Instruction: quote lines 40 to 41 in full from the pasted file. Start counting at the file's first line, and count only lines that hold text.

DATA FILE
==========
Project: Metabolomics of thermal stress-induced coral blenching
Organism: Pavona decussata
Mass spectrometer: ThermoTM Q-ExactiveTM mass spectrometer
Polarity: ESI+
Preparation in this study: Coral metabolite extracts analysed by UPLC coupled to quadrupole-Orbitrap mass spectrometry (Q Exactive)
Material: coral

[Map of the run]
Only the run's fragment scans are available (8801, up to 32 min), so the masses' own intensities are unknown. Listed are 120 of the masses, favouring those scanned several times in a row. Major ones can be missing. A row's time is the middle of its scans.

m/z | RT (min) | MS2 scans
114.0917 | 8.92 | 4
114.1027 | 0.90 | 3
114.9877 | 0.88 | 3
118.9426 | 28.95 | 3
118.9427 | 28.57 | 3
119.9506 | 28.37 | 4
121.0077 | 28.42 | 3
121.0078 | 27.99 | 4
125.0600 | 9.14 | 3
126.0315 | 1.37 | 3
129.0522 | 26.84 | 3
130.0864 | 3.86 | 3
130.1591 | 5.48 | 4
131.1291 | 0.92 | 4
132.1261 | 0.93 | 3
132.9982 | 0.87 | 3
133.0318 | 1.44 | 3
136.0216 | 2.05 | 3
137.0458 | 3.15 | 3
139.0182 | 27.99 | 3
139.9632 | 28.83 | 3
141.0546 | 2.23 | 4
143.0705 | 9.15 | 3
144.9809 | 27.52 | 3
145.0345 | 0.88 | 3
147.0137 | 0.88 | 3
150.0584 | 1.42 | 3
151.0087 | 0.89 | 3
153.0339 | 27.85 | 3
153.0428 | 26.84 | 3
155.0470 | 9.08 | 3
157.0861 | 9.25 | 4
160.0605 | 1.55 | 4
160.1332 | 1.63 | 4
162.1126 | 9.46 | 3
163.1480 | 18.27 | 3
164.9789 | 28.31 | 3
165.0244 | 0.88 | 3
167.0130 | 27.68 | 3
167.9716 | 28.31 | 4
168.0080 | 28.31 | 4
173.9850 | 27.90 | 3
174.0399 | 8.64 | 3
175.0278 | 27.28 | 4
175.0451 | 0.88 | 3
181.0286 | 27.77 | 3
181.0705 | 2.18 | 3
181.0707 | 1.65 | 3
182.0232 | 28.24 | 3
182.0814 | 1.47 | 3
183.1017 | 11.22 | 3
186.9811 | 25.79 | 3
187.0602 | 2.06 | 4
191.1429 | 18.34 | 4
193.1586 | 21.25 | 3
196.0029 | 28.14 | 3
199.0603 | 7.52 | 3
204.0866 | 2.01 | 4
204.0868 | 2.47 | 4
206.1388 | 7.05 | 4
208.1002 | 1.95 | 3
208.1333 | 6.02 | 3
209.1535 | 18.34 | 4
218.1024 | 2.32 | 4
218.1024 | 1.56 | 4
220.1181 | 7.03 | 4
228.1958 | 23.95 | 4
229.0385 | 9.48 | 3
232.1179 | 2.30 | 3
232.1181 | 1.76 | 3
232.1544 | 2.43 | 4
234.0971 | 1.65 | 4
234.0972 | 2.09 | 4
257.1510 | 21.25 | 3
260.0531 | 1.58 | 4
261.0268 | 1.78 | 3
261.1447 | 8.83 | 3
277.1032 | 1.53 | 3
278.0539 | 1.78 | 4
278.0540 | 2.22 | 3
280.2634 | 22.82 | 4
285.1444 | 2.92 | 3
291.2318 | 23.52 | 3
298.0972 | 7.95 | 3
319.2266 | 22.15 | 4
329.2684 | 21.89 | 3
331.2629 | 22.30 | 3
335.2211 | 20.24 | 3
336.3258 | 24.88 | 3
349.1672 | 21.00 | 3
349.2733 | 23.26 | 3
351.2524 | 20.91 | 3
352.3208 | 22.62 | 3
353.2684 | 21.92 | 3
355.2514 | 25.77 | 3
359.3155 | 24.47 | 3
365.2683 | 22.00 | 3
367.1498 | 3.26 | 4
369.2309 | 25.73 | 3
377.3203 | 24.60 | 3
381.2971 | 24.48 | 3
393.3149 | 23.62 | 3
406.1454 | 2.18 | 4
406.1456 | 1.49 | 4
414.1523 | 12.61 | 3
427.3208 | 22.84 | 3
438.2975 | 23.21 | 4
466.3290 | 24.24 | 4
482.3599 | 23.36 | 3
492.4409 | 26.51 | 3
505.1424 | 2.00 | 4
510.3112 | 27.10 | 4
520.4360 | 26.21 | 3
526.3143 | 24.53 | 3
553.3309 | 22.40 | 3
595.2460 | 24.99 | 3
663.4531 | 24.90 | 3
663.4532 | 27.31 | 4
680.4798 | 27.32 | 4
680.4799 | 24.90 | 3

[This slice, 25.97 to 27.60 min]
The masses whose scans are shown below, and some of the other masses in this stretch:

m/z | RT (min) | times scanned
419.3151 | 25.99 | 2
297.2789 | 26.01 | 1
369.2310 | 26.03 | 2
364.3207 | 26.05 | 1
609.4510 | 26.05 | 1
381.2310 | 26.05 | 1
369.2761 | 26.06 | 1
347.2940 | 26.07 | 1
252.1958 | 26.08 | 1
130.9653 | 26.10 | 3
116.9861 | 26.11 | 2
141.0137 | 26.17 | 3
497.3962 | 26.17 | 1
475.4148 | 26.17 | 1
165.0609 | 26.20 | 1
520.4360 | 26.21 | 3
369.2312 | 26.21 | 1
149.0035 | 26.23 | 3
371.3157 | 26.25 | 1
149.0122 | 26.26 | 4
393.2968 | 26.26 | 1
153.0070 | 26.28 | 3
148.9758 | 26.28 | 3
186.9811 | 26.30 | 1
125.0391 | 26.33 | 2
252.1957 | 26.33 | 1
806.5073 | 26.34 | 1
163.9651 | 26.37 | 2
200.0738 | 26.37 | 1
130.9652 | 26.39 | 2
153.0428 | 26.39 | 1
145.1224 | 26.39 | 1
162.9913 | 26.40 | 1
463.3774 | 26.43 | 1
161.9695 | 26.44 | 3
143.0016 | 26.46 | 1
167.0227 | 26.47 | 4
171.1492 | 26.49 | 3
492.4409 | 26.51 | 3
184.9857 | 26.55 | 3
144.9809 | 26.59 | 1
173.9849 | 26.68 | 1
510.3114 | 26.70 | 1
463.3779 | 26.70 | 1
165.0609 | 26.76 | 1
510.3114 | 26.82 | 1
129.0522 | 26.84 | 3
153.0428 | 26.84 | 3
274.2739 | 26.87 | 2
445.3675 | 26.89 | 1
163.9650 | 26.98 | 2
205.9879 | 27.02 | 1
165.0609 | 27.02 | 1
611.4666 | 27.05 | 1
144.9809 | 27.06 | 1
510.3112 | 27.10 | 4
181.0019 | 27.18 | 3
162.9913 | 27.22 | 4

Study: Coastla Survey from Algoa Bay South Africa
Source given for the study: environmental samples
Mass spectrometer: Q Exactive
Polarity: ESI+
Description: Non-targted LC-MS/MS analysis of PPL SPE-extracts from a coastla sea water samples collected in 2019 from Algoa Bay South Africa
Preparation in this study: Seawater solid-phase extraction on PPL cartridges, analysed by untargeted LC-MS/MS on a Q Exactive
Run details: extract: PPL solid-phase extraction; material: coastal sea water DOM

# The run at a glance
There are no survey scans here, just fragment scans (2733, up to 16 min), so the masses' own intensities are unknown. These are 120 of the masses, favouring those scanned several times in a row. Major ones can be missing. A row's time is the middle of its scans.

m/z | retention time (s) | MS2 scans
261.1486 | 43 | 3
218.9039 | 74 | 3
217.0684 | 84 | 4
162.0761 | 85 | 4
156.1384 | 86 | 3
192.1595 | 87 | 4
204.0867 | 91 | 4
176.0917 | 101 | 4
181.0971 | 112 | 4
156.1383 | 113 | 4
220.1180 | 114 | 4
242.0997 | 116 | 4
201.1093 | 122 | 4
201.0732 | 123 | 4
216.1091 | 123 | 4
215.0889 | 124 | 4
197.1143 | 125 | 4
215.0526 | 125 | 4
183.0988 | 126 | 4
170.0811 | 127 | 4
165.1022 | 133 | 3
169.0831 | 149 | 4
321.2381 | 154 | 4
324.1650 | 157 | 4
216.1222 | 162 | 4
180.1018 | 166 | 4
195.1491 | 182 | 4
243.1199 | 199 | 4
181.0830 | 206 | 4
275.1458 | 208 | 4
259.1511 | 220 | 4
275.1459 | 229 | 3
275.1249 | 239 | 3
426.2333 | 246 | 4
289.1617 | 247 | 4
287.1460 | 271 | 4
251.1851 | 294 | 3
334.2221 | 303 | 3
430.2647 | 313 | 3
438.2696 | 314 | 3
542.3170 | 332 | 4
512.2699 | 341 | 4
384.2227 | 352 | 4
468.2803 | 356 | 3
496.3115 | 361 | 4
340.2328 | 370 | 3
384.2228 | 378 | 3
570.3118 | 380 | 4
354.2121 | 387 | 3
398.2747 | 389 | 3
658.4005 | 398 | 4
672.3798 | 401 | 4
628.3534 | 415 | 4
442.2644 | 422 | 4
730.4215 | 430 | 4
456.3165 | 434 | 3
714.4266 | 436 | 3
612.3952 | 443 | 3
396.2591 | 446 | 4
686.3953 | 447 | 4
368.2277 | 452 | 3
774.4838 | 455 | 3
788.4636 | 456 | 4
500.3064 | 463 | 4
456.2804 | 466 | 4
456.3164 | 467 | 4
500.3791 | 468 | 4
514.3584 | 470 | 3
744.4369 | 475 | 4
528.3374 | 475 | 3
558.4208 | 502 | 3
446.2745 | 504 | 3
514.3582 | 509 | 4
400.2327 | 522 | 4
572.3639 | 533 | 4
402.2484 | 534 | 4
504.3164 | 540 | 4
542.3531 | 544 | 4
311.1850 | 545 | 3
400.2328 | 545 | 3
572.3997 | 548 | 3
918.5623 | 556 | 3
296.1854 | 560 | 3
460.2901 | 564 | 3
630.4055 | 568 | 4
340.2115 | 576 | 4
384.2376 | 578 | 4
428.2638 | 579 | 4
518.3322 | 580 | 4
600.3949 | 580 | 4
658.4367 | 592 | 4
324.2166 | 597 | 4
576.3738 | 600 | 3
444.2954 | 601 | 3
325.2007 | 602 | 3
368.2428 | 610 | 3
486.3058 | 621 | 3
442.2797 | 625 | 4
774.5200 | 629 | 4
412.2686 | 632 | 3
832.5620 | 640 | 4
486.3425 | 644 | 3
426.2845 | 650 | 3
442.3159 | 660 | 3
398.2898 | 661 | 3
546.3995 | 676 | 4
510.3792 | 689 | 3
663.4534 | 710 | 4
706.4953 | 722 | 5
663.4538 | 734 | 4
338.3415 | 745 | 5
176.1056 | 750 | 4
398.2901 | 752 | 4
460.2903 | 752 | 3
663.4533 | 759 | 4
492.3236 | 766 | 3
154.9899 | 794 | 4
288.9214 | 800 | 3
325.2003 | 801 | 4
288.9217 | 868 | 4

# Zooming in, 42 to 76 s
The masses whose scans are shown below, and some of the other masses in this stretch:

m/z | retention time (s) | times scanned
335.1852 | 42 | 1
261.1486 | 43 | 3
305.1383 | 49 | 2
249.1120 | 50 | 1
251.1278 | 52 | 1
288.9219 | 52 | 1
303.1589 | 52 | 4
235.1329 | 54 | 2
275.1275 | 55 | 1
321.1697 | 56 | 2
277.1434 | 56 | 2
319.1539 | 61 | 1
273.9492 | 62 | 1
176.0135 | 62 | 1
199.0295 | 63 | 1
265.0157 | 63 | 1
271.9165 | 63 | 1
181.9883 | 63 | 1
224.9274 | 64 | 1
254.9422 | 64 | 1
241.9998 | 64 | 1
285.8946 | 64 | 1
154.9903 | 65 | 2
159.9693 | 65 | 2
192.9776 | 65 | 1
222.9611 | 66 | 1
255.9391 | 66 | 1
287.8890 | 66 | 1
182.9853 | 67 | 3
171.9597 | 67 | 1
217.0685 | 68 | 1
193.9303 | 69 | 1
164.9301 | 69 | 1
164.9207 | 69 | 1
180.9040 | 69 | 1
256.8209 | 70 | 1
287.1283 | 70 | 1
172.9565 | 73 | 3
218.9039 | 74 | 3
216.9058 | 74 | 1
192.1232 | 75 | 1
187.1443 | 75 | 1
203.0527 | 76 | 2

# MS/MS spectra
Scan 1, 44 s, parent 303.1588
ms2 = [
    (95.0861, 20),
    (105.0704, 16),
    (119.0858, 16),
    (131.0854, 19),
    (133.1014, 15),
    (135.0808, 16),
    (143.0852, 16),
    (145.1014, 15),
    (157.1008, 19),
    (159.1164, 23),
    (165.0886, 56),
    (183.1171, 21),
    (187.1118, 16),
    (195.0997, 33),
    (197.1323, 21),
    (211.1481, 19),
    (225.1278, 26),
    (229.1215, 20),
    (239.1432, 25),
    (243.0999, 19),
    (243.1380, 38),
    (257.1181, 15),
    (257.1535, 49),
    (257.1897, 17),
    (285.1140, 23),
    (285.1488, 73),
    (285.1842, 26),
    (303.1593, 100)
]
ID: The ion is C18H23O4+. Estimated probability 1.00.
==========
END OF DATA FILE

155.0470 | 9.08 | 3
157.0861 | 9.25 | 4